The Life of Bill Wilson
In 1939 the first five thousand copies of the newly published Big Book of Alcoholics
Anonymous lay stacked and gathering dust in a New Jersey warehouse. Bill Wilson’s dream of fame and fortune coming through the sale of his book was now being sorely tested. He and his wife Lois were living on her meager salary from work in a New York department store. They had been living in her brother’s house in Brooklyn only to become hopelessly behind in paying the mortgage. The bank finally foreclosed and the couple sent their furniture into storage. They moved some forty-four times during the next two years, staying with friends and newly sober members of their slowly growing fellowship. When the first AA clubhouse opened in lower Manhattan, Bill and Lois were given a small upstairs room. Ever the promoter, Wilson believed the world would beat a path to his door if only his book’s transforming message could somehow be spread across the land to the millions waiting in need. The slow “program of attraction” they were practicing was taking too long to sell the books that would get Wilson out of debt; Bill thought a “program of promotion” was clearly called for.
A new AA member named Morgan M. came up with the solution. He was an advertising man and a chronic alcoholic, recently released from an up-state New York asylum. Morgan was acquainted with Gabriel Heatter, a famous radio personality who hosted a popular talk show called “We the People.” The show consisted of a three-minute interview spotlighting interesting new ideas or personalities. Morgan managed to get himself scheduled for an up-coming show. He and Wilson then purchased a lengthy list of East Coast physicians, sending each a post card with the date and time of the show. They advertised that a man would describe how he had recovered from a near hopeless addiction to alcohol. Bill expected book orders to flood in after the interview and excitement was running high. As was his custom, Morgan celebrated his latest achievement with a few drinks and Wilson quickly panicked. He sobered the ad man up and kept Morgan under lock and key at the New York Athletic Club for several days before the show, posting AA bodyguards round the clock. Morgan managed to stay sober and actually performed well on the broadcast. The show produced orders for two books.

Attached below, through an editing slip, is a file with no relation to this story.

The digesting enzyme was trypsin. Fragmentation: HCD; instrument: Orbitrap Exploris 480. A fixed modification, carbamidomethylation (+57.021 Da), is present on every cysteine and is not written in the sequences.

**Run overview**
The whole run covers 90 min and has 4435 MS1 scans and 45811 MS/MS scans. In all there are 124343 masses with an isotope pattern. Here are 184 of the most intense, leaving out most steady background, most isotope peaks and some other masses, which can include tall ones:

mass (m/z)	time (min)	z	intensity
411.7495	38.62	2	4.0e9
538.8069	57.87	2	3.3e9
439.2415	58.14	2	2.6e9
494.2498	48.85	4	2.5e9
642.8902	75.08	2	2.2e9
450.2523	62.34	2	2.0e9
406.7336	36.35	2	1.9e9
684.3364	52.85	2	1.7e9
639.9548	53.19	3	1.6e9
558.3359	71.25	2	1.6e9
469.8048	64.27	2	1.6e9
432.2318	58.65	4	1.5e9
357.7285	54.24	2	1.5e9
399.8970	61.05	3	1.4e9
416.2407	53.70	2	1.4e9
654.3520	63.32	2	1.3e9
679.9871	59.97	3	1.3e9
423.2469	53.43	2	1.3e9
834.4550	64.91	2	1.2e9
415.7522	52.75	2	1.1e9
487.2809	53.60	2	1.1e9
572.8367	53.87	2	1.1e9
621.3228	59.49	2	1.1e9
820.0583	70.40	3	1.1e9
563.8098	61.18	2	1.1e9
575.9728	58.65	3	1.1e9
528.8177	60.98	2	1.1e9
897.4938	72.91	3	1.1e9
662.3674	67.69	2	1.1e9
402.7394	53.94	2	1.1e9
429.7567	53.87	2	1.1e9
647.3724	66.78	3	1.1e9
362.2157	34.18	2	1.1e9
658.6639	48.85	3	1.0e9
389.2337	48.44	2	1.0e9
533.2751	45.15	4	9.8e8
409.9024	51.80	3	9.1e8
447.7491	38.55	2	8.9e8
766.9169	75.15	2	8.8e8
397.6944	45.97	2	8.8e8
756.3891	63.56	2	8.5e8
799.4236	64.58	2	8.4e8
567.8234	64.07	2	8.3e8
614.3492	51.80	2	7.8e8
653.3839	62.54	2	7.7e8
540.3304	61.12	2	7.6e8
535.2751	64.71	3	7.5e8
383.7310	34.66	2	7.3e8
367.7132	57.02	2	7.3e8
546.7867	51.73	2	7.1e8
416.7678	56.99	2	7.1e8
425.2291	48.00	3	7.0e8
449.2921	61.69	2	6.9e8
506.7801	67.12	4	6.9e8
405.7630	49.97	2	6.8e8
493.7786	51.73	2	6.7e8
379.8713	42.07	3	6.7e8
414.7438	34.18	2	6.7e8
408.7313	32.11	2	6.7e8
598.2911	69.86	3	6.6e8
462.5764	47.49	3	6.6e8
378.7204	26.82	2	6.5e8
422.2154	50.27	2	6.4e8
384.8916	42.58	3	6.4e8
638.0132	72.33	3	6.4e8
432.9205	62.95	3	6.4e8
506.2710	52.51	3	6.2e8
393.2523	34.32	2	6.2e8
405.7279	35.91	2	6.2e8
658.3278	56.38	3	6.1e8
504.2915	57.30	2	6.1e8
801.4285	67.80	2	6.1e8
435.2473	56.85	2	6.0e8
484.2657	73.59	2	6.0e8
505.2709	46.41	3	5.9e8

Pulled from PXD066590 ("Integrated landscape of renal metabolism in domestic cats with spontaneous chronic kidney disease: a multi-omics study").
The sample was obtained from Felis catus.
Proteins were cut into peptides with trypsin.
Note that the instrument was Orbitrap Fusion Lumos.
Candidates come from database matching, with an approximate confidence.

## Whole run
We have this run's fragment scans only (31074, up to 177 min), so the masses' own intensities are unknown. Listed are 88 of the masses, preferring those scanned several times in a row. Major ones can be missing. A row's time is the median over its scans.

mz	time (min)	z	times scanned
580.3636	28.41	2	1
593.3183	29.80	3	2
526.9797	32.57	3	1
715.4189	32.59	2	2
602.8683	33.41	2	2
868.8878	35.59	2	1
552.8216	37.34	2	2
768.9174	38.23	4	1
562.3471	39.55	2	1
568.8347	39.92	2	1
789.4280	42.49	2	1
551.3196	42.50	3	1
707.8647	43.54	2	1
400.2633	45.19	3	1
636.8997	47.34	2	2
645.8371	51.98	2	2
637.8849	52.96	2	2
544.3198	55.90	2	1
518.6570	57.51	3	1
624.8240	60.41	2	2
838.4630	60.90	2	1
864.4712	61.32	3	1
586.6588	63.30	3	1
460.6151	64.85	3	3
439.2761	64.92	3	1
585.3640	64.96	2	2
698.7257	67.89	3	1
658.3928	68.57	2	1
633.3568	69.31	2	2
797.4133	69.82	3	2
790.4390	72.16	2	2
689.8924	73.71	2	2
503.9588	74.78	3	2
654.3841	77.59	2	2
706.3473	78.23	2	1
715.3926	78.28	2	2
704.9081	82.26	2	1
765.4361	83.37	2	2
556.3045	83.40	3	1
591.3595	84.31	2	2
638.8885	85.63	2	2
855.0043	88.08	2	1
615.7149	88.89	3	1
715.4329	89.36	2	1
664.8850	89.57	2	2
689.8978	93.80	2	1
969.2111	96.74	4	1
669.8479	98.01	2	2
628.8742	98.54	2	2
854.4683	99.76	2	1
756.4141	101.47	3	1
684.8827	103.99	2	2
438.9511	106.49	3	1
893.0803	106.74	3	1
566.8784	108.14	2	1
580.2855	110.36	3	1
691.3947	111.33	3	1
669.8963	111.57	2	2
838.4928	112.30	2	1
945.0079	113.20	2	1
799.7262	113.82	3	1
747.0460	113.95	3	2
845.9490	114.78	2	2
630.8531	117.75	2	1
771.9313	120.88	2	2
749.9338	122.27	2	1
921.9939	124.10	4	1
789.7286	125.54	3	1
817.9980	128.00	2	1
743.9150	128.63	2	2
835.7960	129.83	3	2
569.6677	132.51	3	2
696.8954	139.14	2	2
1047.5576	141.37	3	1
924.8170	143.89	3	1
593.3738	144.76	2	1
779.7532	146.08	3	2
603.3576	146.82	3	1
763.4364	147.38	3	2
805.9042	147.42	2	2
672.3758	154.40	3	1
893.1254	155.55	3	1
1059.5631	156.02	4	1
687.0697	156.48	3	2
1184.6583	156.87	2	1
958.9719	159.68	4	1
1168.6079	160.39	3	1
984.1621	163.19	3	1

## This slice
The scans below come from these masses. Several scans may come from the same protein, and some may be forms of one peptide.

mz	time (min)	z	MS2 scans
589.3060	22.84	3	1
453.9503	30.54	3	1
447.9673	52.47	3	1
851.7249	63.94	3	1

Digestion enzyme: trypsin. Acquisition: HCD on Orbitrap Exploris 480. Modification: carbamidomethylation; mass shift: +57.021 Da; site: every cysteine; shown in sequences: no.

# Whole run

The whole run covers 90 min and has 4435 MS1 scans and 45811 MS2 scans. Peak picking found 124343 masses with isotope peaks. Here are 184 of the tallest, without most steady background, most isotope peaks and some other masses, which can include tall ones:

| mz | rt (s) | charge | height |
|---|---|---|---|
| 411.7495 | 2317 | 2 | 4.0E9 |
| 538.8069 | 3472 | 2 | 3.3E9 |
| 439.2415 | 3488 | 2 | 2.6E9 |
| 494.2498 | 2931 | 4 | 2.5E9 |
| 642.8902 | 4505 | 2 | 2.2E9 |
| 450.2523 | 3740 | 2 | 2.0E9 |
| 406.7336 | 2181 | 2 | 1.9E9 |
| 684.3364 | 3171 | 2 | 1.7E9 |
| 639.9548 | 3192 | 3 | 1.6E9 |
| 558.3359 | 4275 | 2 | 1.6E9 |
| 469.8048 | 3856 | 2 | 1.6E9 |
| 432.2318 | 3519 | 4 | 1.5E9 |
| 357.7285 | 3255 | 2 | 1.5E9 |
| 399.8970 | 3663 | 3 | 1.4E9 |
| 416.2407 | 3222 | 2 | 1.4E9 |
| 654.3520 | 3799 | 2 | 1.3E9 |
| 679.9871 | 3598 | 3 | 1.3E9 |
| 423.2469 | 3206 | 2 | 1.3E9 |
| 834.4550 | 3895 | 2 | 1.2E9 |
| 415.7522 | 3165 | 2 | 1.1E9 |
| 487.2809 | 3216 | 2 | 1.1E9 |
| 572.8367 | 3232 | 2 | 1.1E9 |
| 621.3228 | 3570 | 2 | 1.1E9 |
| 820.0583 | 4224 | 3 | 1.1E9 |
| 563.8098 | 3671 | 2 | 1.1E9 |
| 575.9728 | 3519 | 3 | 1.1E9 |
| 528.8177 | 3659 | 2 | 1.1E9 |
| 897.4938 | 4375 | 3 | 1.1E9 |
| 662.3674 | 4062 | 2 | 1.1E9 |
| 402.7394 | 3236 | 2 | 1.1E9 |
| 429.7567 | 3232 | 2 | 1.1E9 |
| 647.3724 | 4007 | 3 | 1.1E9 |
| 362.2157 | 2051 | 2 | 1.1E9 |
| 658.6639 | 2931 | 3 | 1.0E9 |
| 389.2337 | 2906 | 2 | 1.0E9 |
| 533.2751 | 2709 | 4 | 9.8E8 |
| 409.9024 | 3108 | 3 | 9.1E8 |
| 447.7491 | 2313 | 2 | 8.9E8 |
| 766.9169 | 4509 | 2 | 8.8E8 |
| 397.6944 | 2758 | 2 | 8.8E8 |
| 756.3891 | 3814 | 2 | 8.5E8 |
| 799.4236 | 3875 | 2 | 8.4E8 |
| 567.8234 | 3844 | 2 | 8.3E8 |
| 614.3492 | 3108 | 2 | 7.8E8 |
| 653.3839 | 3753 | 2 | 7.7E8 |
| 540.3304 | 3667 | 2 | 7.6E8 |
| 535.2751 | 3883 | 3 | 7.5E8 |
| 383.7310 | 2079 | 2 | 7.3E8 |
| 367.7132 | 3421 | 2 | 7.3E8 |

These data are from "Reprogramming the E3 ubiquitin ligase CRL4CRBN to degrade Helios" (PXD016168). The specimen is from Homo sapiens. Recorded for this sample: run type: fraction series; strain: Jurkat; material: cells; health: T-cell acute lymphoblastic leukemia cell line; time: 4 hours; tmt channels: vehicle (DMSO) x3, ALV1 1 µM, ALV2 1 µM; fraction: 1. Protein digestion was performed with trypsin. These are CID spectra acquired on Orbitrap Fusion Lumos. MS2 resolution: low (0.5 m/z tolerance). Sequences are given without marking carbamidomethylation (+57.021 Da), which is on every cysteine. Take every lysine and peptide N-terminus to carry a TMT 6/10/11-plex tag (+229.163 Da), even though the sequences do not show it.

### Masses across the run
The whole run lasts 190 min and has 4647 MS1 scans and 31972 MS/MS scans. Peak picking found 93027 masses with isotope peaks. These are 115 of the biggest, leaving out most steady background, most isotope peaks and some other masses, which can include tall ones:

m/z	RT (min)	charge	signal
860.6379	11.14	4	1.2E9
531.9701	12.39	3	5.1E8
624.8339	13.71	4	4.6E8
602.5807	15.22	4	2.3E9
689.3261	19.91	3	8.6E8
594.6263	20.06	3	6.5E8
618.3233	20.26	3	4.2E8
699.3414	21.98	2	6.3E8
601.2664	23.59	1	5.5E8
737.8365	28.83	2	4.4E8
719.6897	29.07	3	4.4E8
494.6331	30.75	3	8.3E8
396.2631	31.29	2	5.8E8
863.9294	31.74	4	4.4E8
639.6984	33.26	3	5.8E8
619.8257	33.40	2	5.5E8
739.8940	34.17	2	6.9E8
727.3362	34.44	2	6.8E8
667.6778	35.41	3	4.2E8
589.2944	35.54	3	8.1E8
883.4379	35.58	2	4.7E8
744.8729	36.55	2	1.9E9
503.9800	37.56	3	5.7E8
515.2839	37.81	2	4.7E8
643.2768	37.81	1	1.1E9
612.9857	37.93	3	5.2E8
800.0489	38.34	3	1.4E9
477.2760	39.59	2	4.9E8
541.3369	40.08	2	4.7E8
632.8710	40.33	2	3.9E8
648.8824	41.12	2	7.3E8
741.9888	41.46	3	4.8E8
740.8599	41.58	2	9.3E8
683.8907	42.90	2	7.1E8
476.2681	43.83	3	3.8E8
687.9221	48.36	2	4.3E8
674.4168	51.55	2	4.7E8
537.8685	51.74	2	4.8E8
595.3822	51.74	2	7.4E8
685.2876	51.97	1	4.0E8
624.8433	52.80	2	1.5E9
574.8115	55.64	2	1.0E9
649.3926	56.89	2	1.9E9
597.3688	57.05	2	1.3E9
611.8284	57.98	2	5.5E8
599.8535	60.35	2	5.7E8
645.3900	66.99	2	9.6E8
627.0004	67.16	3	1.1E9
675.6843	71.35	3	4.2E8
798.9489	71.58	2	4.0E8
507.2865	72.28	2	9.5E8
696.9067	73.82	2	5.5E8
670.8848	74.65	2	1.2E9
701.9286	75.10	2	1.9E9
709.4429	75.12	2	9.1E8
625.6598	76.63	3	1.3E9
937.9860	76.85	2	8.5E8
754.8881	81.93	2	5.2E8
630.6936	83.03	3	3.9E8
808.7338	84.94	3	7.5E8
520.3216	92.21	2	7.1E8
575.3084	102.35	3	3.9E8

Later that year, an article entitled “Alcoholics and God” appeared in Liberty Magazine and soon the Cleveland Plain Dealer began running a series of newspaper articles on the young fellowship. Though heartened by the welcomed publicity, book sales remained dismally slow. Creditors were impatient for a return on their investment in the new book and both Dr. Bob and Bill were deep in debt. Bob, just like his friend before, now faced foreclosure on his home in Akron. Both men thought their prayers had been answered and their troubles over, when in February of 1940 John D. Rockefeller, Jr. offered to host a dinner party to help promote AA. Rockefeller sent four hundred invitations to his friends and 75 of New York’s wealthiest financiers and industrialists attended the swank dinner given at the prestigious Union Club on Park Avenue. Along with several other AA members, Morgan R. came to attend the dinner. When asked by a wealthy guest which bank or institution he was connected with, Morgan responded that he was not presently connected with any institution, but had recently been released from one operated by the state! Following that remark, the guests knew they were in for an unusual evening.